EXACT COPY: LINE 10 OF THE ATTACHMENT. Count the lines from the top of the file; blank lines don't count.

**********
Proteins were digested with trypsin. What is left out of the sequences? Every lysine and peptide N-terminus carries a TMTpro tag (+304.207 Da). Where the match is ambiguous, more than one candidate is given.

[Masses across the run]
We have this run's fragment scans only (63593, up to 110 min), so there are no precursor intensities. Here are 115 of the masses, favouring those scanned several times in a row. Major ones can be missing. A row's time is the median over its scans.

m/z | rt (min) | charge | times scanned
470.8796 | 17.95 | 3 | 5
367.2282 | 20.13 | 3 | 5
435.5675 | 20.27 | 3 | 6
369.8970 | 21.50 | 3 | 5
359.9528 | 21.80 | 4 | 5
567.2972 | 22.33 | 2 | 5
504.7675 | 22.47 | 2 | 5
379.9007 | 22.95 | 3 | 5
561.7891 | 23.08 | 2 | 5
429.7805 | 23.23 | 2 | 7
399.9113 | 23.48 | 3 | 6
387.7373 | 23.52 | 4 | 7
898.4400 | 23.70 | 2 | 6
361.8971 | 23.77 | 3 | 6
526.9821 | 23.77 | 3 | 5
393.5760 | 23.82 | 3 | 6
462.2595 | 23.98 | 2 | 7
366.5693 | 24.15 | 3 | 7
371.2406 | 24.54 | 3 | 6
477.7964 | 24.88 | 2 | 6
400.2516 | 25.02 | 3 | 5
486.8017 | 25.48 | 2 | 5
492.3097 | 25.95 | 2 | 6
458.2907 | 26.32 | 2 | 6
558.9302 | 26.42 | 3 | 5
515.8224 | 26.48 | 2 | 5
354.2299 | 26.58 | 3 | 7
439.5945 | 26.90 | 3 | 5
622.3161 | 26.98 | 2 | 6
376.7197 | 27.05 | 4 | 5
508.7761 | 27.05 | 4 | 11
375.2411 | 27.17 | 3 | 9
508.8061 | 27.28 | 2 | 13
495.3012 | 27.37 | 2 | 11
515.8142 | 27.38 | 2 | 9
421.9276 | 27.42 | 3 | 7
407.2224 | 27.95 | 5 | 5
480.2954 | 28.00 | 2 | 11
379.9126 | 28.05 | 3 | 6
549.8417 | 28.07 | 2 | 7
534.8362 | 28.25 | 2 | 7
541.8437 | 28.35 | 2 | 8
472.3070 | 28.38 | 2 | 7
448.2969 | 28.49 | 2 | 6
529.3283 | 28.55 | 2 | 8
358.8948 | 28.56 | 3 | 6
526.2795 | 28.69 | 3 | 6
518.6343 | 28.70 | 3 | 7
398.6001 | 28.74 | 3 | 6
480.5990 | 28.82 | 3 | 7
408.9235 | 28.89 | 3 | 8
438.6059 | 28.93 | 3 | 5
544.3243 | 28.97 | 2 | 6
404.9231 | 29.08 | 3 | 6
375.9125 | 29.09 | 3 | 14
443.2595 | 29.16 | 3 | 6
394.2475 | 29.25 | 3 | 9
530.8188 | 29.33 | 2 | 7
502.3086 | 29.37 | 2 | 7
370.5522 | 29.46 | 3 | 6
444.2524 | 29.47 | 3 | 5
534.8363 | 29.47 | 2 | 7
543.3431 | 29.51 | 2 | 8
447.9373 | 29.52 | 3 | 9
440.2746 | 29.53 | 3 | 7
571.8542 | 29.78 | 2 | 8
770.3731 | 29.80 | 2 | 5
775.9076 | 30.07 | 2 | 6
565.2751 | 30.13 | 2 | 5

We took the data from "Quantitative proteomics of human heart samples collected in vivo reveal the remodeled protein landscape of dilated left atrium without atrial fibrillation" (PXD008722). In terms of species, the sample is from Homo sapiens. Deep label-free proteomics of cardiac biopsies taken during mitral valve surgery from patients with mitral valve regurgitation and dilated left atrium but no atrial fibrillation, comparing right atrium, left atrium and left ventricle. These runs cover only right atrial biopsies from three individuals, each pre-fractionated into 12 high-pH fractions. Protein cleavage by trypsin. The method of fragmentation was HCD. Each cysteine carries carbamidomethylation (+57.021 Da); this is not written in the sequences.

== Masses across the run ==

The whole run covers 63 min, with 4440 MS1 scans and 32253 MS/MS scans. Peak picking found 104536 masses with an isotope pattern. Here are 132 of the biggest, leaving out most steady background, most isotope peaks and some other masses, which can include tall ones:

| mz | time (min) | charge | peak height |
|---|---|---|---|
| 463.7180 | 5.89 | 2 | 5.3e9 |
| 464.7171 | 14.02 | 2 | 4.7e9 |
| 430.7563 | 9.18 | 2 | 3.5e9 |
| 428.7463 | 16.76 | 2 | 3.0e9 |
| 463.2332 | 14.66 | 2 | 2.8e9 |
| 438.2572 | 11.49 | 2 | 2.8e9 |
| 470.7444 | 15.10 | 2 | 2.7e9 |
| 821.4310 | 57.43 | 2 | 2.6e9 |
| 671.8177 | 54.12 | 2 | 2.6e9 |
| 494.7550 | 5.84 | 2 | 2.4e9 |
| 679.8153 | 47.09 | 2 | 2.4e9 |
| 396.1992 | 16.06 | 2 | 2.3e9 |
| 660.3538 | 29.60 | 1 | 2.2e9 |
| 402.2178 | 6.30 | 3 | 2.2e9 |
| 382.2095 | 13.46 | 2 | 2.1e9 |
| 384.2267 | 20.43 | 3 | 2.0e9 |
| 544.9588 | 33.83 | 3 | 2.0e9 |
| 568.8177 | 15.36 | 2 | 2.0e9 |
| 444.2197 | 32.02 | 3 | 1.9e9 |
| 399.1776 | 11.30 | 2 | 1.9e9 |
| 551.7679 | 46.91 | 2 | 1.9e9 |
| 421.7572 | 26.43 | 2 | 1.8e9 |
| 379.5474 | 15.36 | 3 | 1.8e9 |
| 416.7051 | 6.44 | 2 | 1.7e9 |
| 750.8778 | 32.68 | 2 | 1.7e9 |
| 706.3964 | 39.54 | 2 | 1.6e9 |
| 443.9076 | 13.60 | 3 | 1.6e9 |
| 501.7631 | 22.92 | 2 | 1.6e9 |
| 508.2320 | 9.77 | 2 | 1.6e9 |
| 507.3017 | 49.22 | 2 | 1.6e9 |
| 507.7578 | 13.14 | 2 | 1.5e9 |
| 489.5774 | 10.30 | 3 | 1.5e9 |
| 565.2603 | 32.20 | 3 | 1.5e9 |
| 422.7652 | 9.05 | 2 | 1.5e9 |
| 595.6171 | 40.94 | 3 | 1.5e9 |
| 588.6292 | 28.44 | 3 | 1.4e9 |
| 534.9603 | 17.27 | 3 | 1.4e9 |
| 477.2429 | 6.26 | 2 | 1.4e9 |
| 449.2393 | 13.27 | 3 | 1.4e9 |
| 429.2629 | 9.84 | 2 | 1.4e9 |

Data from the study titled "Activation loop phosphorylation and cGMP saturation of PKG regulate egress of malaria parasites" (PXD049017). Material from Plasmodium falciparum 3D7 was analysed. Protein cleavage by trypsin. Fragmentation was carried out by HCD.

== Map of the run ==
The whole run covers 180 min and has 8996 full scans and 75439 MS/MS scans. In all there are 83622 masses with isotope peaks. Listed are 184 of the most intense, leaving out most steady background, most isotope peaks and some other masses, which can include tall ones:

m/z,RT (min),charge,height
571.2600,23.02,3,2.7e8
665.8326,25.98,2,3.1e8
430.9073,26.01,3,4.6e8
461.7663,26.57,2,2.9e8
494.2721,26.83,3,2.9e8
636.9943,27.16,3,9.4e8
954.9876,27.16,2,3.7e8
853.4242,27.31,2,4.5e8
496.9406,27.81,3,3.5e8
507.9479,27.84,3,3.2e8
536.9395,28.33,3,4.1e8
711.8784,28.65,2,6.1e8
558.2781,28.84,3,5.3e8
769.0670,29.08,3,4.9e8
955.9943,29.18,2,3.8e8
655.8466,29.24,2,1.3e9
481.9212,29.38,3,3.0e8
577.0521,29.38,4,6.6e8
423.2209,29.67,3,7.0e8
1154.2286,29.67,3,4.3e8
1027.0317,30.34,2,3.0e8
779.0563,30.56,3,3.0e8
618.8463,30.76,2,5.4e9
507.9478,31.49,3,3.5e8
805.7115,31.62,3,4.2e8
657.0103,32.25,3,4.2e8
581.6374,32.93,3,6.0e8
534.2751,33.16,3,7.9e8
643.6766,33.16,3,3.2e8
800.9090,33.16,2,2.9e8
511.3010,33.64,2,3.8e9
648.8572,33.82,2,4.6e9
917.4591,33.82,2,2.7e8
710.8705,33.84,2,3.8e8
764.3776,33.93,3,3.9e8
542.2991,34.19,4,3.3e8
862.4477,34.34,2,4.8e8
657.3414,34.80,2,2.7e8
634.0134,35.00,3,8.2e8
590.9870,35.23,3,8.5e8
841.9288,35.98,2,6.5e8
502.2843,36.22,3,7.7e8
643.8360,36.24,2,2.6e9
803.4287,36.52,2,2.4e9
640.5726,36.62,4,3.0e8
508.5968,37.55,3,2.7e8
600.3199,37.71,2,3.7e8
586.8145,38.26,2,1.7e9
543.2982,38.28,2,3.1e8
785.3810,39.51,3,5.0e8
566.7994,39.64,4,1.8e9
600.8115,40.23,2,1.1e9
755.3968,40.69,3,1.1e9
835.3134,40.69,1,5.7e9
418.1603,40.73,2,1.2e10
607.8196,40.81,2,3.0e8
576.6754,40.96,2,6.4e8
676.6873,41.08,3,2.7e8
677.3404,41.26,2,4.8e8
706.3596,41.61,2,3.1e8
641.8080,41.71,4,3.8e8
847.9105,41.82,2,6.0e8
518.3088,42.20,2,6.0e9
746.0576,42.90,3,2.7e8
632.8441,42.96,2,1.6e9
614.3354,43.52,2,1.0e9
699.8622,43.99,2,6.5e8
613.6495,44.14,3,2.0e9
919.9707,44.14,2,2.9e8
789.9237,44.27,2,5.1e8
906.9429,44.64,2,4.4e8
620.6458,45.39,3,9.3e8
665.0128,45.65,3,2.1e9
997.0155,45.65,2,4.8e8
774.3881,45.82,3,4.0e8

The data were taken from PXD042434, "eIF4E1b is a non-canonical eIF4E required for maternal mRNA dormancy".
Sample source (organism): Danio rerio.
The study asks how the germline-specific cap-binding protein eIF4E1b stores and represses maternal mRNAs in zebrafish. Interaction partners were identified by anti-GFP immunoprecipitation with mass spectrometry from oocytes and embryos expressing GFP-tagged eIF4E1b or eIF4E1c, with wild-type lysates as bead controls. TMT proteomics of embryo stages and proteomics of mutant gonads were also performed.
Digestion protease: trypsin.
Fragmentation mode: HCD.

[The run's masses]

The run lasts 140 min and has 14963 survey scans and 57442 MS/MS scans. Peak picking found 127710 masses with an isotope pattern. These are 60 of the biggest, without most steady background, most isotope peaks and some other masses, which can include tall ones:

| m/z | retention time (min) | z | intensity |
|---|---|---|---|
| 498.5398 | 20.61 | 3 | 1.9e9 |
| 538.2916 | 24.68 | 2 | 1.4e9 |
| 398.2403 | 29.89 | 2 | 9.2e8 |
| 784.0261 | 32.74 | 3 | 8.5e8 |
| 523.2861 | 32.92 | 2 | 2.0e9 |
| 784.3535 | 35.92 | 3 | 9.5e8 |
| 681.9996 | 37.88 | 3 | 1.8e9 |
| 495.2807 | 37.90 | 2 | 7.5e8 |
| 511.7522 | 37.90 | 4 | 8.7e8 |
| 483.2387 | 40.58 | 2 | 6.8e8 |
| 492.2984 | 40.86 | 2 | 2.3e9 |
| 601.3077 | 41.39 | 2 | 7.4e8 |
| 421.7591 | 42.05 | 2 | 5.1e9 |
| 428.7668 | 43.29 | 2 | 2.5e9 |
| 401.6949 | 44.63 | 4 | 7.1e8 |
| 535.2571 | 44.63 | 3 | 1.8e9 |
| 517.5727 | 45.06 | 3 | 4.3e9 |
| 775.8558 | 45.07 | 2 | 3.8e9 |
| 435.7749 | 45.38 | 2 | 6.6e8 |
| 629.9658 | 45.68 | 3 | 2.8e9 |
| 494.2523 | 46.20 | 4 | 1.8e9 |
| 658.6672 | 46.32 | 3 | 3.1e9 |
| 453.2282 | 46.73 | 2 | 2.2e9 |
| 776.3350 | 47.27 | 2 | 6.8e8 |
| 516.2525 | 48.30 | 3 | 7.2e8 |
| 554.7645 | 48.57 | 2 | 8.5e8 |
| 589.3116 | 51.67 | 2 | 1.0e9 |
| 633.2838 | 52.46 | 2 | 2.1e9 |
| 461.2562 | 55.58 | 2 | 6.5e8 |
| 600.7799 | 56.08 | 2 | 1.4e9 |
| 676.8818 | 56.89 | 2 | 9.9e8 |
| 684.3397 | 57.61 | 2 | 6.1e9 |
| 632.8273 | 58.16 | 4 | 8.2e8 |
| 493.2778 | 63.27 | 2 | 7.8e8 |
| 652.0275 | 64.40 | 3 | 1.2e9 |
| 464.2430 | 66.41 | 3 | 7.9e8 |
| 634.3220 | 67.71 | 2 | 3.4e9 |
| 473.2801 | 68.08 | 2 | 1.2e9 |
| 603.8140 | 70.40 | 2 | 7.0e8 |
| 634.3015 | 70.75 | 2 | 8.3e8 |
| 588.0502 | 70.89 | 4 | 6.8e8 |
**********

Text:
567.2972 | 22.33 | 2 | 5